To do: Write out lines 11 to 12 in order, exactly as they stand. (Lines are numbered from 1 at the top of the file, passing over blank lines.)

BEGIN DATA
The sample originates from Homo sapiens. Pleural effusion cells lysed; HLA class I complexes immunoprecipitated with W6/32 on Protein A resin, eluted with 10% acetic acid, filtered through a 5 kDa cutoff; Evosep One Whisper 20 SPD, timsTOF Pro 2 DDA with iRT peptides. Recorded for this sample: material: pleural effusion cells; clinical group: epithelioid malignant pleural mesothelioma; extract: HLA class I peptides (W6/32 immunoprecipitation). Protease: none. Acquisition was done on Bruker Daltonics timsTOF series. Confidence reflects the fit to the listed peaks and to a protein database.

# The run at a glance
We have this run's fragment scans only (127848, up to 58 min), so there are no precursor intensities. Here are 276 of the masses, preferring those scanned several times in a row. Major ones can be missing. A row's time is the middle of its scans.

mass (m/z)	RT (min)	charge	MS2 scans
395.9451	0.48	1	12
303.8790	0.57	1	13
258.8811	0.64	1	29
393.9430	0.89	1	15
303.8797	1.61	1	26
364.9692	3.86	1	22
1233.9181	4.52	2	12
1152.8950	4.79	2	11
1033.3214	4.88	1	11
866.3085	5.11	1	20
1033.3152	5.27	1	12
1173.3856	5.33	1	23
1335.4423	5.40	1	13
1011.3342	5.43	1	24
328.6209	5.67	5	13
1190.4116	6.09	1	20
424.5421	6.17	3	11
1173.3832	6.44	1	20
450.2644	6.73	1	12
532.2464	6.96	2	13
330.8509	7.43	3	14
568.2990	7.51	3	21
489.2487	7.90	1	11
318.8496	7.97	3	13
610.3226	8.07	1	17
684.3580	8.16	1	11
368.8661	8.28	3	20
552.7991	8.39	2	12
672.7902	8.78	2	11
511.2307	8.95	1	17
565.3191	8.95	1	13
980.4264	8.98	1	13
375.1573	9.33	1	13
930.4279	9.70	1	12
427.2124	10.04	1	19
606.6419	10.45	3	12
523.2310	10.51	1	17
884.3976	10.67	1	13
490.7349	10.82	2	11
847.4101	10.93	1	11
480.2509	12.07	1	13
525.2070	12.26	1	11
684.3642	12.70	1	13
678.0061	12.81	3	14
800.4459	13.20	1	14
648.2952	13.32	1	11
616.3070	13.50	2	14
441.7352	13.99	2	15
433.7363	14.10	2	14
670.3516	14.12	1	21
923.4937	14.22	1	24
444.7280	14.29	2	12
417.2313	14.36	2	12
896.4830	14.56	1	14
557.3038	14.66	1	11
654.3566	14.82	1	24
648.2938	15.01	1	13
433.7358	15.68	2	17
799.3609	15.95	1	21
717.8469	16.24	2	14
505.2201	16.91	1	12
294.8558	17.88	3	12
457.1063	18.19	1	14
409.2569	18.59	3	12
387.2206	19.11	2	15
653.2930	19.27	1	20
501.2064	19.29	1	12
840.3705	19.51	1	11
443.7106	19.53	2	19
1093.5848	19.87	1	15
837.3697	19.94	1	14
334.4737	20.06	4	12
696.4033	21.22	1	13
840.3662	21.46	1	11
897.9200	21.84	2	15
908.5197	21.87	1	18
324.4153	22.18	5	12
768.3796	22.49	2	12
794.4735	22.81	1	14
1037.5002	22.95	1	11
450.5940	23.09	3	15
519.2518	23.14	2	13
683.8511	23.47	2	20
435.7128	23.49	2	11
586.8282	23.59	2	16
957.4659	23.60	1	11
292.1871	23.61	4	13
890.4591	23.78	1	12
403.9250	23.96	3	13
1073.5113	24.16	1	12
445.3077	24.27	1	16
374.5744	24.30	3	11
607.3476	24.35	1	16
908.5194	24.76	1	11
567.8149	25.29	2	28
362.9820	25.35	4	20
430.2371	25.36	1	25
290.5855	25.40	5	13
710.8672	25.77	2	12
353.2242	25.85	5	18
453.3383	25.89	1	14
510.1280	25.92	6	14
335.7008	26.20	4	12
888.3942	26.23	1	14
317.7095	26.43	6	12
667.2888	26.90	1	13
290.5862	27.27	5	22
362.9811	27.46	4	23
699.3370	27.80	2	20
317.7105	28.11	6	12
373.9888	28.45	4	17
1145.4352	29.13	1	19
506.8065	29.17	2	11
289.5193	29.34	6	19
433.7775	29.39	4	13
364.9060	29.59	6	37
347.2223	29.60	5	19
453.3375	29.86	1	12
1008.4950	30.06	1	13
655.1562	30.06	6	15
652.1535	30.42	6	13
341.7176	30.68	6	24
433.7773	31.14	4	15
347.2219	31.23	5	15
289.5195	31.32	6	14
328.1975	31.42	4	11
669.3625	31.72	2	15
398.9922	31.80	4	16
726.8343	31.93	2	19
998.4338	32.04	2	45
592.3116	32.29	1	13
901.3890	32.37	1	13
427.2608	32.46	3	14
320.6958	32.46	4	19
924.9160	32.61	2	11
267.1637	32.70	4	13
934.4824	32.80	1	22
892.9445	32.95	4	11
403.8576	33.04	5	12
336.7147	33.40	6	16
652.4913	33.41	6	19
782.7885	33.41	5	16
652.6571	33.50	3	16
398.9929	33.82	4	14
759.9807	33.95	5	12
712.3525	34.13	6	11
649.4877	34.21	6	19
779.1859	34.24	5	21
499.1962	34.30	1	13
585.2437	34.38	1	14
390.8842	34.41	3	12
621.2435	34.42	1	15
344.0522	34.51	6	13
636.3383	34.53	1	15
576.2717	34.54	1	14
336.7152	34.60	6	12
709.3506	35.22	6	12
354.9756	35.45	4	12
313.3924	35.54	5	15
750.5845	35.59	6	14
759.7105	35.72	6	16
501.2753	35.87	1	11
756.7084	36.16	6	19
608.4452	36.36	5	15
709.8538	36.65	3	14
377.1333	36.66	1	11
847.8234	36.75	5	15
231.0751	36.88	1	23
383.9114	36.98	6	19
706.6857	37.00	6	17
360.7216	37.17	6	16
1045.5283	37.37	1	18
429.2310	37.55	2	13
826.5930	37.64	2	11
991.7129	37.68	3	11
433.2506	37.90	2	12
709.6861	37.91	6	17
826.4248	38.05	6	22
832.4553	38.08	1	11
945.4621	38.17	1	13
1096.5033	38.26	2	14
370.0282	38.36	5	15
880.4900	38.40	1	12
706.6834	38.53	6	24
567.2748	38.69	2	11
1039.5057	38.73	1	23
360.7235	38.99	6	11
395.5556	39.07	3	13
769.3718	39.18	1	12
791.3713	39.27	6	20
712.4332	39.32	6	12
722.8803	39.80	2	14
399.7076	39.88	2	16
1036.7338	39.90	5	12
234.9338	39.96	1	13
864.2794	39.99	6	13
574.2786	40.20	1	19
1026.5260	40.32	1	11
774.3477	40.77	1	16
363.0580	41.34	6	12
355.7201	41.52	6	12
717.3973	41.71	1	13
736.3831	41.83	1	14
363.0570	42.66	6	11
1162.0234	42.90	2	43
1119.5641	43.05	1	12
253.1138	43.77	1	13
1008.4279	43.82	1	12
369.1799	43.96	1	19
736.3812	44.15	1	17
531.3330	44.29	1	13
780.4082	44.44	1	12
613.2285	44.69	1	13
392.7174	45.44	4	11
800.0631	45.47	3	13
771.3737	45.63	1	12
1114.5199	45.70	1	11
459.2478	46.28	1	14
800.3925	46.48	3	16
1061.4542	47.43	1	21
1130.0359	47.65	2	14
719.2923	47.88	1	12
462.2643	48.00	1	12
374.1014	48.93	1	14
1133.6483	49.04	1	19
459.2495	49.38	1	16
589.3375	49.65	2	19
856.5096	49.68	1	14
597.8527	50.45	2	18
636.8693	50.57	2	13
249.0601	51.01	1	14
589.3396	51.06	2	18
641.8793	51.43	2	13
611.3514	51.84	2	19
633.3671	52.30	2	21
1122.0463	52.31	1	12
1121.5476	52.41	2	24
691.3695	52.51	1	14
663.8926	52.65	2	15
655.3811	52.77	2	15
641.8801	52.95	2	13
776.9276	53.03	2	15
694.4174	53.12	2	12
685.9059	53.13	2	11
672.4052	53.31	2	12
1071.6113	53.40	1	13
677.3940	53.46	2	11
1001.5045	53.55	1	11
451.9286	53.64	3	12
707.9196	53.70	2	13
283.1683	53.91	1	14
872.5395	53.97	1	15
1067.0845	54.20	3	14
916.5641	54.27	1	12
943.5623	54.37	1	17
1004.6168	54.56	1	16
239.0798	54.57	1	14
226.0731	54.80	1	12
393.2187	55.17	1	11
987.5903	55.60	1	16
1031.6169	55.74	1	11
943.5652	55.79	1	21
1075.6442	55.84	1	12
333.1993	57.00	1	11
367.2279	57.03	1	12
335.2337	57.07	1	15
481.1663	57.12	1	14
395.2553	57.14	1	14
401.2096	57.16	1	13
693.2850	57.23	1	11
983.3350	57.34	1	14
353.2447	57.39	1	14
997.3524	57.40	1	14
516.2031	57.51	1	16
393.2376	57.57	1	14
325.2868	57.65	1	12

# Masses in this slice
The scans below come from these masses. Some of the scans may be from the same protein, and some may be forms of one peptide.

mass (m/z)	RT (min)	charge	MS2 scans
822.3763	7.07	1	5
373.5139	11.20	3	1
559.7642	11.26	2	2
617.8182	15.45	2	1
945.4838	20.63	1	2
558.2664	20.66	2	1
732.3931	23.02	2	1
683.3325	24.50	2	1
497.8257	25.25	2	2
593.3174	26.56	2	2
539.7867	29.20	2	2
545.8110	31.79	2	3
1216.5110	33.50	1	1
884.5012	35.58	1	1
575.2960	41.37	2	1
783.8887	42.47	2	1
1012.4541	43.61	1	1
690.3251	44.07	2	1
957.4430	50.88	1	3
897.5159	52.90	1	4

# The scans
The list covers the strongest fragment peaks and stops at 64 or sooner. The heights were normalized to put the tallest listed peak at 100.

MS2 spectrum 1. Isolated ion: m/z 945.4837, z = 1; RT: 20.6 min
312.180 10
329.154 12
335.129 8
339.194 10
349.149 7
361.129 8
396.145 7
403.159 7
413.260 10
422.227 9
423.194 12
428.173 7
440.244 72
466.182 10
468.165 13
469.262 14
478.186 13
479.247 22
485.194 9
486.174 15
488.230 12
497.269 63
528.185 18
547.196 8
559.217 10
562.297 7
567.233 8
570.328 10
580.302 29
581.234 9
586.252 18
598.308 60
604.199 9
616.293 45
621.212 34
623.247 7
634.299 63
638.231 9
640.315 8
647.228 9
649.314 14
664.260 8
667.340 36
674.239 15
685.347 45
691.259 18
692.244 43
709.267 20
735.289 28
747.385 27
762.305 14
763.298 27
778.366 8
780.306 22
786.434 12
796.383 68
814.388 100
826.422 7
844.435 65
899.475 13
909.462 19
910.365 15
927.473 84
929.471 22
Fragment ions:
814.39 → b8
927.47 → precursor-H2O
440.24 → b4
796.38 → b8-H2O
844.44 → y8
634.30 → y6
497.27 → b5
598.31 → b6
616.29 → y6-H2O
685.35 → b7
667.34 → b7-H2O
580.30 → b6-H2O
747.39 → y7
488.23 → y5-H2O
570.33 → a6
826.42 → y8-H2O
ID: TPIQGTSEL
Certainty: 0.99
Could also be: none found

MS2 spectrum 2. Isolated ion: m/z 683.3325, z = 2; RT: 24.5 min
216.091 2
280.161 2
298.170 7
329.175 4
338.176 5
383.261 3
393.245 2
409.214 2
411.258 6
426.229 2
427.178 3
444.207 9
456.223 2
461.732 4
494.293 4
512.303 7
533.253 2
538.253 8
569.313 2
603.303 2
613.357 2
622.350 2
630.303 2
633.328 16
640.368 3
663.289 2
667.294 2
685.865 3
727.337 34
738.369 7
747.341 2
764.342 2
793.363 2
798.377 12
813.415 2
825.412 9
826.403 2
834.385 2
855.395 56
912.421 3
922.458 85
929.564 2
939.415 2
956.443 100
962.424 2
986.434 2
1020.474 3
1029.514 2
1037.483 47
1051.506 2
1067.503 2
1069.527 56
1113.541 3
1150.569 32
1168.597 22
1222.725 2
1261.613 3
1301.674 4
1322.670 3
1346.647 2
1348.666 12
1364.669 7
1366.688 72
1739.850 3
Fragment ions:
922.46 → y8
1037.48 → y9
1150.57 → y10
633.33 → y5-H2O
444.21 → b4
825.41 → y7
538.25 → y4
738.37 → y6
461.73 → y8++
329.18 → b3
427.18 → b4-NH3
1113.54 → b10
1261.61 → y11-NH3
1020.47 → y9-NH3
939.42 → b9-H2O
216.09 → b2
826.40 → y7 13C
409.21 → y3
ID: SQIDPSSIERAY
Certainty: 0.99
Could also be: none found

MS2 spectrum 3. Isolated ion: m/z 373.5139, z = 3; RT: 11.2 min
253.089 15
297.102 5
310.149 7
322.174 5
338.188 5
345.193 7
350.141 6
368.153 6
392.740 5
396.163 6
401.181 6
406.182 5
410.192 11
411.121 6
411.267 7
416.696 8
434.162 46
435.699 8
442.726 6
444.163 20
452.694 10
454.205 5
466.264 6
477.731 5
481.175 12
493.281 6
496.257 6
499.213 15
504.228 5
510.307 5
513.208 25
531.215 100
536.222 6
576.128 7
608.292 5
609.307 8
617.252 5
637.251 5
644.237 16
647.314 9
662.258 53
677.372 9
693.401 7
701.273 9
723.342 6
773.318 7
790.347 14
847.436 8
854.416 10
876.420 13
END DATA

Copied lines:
1233.9181	4.52	2	12
1152.8950	4.79	2	11